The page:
What do you think should be done with a child who is charged with murder? Should he be tried an adult? If he’s convicted, where do we put him, and for how long? If he’s ever to be released and live in society again, what can be done to prepare him for that day?

8 comments:

Joyce said...

Very interesting post, Sandy.

Remembering how my boys were at that age, I have a hard time believing that this boy really and truly knew what he was doing. Sure, young children know guns kill, but at eight years old, they haven't quite grasped the concept that death is permanent.

It will be interesting to see how the case develops.

Julia Buckley said...

Sandra,
I was shocked by this, too, and depressed at the thought that it could have really happened the way that they say it did.

An eight-year-old who murders is not like an adult who murders--I agree with Joyce. If in fact the boy committed the crime, I think that he needs psychiatric care and perhaps detention. It would be valuable to get to the bottom of this child's motives, not only to determine if he was abused, but to find out if a child is really capable of that sort of thing, and is wily and deceptive as they paint him to be.

Does a child have the psychological depth to create an alibi? To live with the forced authenticity of an extended lie?

Darlene Ryan said...

My first though was that the boy may have been an abused child. What we do know is that we don't know enough to decide what to do.

Whatever happened and whatever the reasons the solution isn't simple. One of the reasons I like writing: I can make things work out any way I want them to.

Sandra Parshall said...

A snippet from the police interrogation of the boy was shown on TV last night, and it was appalling. The boy had no advocate in the room -- no parent, no attorney -- and the cop was badgering him, saying things like "You killed your father, didn't you?" The boy kept saying, "I don't know!" After an hour, he "confessed".

I don't care what he's been accused of doing, I don't care whether he's actually guilty. This child is eight years old, and he should be treated accordingly. What will the state of Arizona do if he's convicted? Put him in prison with grown men?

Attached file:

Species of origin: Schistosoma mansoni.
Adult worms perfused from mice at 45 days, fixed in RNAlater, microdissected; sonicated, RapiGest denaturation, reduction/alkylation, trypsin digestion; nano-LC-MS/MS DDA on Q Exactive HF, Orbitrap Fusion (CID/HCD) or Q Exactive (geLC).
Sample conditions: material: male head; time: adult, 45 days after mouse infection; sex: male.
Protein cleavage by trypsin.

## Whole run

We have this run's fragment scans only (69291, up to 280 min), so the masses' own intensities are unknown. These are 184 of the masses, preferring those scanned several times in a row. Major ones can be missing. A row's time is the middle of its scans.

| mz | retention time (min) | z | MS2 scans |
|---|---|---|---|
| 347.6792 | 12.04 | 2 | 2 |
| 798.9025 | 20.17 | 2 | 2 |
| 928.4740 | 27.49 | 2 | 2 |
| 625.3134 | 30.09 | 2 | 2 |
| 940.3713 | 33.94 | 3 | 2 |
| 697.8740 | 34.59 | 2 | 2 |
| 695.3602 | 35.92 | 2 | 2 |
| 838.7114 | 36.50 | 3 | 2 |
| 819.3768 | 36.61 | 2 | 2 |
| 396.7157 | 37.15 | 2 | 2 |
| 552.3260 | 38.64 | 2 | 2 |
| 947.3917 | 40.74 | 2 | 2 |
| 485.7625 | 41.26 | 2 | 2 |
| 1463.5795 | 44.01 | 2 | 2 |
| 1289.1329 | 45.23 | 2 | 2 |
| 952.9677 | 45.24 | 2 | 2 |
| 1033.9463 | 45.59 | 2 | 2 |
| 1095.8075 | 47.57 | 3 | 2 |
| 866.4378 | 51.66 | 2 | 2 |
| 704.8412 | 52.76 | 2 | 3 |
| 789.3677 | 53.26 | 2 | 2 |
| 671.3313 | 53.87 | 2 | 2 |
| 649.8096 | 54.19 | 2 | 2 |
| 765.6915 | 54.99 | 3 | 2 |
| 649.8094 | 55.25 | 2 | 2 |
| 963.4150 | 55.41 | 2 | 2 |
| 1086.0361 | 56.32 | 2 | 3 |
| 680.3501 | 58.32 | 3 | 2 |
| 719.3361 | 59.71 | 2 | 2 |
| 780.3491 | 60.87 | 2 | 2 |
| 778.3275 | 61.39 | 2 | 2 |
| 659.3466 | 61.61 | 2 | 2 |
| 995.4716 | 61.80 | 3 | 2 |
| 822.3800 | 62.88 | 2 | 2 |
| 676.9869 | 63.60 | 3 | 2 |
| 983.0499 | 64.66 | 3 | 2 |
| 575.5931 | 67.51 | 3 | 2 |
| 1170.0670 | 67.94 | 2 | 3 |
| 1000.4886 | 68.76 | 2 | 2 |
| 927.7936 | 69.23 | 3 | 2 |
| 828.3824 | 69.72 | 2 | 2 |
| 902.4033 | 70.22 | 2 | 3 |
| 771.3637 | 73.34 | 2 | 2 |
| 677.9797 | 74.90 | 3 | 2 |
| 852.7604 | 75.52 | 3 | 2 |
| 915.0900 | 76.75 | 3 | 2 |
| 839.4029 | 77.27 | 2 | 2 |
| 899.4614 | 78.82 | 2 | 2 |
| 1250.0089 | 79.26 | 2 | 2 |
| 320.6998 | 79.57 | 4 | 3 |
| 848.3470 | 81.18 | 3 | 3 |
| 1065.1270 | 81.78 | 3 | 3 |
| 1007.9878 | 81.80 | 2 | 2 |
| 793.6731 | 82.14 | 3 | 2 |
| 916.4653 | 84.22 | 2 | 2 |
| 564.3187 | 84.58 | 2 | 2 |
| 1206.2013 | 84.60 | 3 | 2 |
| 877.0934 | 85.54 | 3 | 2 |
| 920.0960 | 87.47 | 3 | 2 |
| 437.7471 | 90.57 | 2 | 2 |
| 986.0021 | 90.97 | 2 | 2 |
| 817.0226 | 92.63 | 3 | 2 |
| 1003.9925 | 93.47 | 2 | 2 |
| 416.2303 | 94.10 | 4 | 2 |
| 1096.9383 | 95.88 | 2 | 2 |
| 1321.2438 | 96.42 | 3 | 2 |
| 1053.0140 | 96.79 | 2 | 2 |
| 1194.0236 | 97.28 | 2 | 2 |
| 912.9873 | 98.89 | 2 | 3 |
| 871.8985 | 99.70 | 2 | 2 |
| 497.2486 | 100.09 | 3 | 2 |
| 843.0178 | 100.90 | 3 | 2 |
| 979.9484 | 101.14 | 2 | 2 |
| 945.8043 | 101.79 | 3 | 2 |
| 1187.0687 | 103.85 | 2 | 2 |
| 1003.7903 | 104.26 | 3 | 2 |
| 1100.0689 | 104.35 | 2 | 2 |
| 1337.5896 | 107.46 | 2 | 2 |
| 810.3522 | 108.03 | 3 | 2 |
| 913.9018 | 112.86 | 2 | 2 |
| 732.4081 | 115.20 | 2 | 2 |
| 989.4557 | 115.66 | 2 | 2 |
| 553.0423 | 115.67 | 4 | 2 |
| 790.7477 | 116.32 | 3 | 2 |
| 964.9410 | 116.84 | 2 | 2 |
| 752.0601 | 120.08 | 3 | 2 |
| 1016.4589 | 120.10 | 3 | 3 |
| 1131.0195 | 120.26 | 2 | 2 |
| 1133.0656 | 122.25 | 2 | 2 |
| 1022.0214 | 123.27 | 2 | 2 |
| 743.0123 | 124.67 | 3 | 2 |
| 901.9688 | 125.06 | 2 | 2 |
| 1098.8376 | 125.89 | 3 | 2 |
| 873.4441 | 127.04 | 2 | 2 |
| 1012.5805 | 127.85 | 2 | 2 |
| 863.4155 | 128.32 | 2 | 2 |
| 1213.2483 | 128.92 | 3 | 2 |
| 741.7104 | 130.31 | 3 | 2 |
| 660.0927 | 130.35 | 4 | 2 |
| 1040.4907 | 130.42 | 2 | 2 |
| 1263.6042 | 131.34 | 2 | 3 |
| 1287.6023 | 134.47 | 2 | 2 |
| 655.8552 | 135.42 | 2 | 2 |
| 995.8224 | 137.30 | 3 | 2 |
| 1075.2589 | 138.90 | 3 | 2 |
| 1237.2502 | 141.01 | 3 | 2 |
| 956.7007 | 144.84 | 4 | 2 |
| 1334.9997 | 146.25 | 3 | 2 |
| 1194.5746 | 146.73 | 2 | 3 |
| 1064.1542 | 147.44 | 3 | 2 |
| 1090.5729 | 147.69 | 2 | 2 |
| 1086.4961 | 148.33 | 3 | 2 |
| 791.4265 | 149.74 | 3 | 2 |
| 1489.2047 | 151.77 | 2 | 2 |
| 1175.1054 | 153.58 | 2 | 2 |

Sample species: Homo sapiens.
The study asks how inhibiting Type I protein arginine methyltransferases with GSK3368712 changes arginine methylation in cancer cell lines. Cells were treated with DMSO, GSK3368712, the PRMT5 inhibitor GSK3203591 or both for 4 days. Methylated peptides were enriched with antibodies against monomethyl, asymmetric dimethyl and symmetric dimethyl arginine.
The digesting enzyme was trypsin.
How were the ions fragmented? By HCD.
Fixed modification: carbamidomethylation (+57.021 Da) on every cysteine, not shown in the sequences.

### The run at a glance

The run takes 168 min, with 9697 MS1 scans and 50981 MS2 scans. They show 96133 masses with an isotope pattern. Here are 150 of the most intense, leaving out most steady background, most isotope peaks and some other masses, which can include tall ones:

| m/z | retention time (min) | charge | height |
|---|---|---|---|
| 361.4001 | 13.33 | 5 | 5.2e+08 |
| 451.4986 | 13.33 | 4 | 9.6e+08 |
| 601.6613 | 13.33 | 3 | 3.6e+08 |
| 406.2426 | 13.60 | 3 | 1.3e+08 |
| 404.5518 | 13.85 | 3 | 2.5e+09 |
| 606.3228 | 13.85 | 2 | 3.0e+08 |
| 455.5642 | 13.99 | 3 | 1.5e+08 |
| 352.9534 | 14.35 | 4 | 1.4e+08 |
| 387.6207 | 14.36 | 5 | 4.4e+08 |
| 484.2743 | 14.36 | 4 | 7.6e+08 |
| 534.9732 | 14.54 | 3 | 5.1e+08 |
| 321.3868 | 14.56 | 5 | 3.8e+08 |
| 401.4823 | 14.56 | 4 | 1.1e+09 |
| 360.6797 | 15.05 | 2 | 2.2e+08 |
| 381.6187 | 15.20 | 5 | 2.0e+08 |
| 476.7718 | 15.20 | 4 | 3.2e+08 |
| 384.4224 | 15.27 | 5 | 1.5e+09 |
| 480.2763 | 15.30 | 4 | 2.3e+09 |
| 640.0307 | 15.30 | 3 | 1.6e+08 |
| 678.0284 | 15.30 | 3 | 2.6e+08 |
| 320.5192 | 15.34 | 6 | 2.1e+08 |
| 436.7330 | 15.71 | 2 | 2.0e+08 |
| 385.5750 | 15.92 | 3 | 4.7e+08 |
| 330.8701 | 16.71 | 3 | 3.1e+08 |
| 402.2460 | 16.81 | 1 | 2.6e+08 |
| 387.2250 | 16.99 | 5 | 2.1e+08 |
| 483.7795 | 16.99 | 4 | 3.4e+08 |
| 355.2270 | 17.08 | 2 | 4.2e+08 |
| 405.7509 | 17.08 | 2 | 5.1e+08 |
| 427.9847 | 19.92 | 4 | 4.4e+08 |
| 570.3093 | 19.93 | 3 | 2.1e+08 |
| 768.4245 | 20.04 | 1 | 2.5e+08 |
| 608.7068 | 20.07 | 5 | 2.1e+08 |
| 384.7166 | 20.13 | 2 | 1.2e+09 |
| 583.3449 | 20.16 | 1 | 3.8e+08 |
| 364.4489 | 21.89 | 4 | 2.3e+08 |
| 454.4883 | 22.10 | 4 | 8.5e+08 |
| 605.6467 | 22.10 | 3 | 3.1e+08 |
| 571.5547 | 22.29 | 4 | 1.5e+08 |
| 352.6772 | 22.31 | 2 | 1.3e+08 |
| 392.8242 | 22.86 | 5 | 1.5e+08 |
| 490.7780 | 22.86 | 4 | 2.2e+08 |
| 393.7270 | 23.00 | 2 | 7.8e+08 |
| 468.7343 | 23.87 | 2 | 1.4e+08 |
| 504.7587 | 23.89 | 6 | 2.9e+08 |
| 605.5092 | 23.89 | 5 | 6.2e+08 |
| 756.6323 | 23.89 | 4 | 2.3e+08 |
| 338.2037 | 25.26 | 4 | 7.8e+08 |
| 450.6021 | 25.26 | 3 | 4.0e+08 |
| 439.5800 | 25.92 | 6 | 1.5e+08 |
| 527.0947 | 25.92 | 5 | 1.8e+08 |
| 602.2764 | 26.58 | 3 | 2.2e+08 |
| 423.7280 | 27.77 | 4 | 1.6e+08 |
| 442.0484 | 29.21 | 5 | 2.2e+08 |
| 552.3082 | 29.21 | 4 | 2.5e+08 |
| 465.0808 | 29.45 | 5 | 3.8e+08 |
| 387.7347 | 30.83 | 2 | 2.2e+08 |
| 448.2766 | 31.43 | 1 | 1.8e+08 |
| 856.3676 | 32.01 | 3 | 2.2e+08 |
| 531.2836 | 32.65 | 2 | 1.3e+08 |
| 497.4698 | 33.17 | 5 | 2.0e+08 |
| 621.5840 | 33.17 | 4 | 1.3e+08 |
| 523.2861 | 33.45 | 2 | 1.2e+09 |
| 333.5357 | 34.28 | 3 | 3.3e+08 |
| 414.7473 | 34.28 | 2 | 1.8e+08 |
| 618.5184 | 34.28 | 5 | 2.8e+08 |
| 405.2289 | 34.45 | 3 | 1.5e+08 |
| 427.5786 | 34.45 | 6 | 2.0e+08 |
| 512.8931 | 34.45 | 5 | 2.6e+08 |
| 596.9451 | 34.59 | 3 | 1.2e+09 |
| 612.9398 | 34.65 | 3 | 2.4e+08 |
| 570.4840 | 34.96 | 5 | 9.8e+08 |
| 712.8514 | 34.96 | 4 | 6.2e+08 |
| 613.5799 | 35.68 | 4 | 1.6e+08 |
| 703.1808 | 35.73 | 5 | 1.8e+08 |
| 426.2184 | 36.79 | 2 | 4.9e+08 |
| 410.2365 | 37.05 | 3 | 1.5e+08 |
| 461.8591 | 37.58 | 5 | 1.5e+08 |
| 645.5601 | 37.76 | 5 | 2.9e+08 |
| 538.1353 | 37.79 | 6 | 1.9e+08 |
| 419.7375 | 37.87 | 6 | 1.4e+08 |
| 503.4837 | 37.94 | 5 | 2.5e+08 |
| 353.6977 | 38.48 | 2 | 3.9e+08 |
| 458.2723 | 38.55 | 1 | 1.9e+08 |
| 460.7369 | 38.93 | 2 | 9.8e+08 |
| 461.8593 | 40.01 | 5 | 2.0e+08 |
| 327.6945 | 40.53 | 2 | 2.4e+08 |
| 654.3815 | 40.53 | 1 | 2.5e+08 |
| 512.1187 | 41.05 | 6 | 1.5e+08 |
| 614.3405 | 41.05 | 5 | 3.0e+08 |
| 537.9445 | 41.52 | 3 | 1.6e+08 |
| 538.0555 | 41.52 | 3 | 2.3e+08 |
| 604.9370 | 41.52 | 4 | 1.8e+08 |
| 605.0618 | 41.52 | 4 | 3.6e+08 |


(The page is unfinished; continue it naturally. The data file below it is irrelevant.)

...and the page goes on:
We need some federal laws to protect juvenile offenders.

Joyce said...

How can his "confession" even be admissible if the boy was badgered into it? Where I used to work, juveniles were never questioned without a parent present, or in the case of older juveniles (16, 17) with a parents' permission.

Can you imagine what would happen if they put the poor kid in prison with adults?

Sandra Parshall said...

If the boy's attorney gets the confession thrown out because his rights were violated (he wasn't given the Miranda warning), the prosecutor may not have much of a case.

Lonnie Cruse said...

Facinating and upsetting case. I've been watching to see what happens.

Anonymous said...

I believe that the premeditated acts and the victims have been completely dismissed in this case, simply because of the age of this defendant. Children of a very young age are capable of doing atrocious violent acts. This is another confirmation of that.

I have seen so many make excuses for this kid as if to say he should have no accountability and be patted on the head and consoled instead.

Since when does society protect the ones who are the takers of life and throw the actual victims under the bus? I find most of the comments on the web appalling. Even talks of gifts being sent to this boy. Rewarding him for the most despicable behavior imaginable.

Also some seem to want to make him incapable of shooting 10 shots with a single bolt action rifle. That just shows me how so many don't have a clue, how easy or quickly this can be done. It is a simple mechanism and can be done even by a seven year old.

I cling to the hope that justice will be done for Mr. Romans and Mr. Romero, who lost their lives in the most inhumane way, as the murderer lay in wait to kill them both, with them never even knowing that they were in grave danger from the enemy within.